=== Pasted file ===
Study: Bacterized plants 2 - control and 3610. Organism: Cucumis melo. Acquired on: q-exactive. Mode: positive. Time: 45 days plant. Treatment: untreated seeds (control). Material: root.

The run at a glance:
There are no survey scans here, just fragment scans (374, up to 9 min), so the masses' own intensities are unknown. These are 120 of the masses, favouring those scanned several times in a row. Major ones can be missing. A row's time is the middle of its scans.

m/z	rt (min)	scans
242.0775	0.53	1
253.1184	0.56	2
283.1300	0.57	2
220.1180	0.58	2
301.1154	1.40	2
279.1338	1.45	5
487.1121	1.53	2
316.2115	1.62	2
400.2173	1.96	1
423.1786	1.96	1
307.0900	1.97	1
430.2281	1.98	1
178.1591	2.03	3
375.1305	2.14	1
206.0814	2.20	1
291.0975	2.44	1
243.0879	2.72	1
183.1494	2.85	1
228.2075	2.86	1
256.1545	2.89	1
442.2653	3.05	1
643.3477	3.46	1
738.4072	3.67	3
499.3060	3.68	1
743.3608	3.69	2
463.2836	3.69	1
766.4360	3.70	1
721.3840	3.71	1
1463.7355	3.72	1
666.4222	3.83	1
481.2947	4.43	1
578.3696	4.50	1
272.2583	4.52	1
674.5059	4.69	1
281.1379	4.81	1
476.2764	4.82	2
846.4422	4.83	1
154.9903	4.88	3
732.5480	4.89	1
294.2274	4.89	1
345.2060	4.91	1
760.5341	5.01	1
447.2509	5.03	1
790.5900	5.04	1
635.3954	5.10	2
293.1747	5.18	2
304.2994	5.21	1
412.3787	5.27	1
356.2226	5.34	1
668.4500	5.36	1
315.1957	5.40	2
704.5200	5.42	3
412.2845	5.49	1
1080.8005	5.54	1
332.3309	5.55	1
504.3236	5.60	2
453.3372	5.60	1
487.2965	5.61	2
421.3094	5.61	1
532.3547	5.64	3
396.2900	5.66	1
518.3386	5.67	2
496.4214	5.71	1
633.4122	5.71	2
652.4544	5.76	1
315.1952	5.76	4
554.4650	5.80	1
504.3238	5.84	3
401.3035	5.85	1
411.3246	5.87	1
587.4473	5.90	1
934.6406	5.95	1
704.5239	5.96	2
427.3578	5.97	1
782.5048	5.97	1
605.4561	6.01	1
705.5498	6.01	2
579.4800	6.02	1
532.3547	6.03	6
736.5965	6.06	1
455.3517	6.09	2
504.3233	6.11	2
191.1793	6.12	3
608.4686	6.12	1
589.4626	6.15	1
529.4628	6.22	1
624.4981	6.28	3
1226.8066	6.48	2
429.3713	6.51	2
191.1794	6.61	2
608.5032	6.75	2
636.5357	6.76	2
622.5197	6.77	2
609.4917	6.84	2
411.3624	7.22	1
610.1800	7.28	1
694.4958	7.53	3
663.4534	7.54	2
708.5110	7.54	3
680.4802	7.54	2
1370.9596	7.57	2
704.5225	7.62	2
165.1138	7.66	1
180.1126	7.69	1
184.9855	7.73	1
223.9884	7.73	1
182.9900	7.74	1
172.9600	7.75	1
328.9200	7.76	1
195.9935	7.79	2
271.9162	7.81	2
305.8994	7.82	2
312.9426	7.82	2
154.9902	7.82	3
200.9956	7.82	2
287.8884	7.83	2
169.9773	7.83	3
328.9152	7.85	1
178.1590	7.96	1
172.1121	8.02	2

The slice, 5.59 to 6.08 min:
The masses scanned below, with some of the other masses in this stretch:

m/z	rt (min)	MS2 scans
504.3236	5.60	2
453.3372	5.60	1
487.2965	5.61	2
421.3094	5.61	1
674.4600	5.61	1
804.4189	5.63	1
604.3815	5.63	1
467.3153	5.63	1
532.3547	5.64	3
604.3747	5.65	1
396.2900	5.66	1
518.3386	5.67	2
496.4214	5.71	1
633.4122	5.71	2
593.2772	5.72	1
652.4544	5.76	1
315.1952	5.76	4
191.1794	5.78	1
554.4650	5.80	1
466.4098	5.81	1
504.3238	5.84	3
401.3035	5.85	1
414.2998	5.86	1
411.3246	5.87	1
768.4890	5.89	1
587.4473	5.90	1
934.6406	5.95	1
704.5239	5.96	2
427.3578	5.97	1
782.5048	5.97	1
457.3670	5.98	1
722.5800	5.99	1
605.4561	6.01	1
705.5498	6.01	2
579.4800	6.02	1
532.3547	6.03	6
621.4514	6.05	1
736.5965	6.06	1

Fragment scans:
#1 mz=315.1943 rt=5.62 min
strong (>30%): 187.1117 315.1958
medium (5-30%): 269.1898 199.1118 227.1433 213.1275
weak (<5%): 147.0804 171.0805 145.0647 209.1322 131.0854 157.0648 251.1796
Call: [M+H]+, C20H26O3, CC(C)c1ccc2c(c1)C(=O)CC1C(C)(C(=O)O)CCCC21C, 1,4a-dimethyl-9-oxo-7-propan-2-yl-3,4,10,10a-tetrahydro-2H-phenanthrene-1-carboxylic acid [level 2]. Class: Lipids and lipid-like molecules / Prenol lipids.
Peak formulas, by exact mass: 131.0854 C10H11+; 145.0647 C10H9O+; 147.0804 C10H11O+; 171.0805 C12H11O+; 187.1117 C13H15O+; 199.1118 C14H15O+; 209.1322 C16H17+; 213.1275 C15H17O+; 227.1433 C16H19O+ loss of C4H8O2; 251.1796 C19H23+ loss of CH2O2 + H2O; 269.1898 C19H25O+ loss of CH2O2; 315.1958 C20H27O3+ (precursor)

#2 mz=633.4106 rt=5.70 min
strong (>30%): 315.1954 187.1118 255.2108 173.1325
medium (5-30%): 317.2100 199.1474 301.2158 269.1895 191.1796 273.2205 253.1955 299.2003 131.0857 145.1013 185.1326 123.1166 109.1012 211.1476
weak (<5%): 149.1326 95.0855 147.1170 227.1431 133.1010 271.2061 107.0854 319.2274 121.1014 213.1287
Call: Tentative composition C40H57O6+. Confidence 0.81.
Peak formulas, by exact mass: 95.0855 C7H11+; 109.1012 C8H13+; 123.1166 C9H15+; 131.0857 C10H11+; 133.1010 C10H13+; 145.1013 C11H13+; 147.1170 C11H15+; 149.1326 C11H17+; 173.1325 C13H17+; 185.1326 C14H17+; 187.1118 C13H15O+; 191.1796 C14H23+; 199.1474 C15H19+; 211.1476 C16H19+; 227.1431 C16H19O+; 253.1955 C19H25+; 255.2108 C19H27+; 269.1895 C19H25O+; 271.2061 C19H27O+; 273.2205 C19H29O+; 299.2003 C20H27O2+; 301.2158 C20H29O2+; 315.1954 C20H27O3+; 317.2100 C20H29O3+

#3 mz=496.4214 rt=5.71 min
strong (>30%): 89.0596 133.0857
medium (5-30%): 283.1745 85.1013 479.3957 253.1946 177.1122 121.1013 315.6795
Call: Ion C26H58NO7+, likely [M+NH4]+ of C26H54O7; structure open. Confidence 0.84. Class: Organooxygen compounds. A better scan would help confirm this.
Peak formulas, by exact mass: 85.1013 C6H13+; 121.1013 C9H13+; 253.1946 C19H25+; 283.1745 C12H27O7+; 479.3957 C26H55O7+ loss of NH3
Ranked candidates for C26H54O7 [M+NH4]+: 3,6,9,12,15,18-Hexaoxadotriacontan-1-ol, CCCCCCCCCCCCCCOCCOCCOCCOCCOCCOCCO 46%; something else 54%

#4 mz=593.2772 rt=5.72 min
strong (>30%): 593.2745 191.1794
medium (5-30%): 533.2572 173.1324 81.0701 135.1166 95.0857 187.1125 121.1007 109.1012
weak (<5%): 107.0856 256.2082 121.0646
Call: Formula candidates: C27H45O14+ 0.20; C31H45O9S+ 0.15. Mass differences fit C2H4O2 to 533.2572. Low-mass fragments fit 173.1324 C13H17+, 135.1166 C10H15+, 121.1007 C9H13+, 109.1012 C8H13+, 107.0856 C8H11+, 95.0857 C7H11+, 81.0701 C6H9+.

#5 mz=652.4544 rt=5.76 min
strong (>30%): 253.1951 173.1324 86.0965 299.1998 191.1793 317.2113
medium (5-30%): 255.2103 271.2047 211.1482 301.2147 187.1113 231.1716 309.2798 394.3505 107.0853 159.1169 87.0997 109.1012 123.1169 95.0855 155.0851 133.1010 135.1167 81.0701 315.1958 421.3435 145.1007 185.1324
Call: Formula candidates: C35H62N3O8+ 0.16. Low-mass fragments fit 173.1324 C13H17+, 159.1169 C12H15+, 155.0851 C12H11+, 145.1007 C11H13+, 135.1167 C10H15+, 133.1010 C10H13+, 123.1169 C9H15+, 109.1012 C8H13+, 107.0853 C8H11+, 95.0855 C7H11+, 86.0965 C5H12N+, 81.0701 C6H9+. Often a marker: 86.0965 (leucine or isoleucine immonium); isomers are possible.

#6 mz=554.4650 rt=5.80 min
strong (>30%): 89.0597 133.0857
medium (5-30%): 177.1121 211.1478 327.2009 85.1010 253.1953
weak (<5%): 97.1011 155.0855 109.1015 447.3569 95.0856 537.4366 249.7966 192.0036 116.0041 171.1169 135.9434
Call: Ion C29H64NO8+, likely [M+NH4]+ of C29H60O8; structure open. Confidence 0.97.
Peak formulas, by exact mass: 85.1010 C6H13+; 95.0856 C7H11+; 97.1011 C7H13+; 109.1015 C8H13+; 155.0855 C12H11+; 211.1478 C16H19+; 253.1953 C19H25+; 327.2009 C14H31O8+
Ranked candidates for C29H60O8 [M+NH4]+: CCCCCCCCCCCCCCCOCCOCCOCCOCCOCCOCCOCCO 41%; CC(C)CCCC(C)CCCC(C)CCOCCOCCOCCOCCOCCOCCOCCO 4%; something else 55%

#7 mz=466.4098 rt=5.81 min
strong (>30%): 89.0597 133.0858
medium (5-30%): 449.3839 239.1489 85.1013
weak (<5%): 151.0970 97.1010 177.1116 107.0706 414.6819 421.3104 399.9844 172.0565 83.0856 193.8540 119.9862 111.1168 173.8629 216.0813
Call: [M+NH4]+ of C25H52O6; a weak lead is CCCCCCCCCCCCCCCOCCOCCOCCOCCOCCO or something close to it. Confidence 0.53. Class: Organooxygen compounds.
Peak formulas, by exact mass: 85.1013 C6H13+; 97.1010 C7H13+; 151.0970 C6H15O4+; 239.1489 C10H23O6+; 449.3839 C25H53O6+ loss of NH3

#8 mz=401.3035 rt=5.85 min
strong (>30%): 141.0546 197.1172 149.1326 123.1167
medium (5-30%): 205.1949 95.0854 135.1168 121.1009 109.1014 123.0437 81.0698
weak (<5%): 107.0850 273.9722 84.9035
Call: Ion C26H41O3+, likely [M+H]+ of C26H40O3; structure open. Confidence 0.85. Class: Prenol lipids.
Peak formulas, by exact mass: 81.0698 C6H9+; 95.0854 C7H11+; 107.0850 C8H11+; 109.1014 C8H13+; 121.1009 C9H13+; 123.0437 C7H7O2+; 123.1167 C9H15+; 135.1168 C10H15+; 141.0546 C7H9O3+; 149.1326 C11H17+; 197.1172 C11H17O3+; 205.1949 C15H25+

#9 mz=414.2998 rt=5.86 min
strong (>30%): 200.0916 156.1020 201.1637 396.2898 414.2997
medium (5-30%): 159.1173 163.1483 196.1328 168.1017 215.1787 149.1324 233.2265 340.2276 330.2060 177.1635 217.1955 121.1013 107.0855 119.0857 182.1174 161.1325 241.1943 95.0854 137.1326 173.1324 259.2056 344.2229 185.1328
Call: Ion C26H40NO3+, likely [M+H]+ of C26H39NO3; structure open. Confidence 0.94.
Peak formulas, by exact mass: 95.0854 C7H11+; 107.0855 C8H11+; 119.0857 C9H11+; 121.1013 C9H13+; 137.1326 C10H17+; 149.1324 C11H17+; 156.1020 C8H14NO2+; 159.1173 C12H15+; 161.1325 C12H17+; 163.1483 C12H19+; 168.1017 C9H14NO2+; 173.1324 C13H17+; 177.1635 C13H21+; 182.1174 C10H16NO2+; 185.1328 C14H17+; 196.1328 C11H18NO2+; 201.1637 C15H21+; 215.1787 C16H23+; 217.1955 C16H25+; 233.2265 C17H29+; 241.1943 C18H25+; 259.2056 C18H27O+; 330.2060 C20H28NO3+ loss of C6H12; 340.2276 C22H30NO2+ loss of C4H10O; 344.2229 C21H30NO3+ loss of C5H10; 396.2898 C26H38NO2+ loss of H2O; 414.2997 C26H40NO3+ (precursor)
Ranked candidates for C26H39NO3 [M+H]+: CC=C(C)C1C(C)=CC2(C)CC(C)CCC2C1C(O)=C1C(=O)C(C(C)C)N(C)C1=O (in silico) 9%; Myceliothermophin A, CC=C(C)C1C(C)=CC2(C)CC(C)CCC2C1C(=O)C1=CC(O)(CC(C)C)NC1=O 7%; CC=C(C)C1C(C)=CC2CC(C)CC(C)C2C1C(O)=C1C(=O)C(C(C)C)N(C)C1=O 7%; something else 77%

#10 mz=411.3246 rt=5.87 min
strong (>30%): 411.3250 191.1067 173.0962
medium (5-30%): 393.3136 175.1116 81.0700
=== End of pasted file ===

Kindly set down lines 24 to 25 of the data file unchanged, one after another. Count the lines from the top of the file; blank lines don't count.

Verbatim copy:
256.1545	2.89	1
442.2653	3.05	1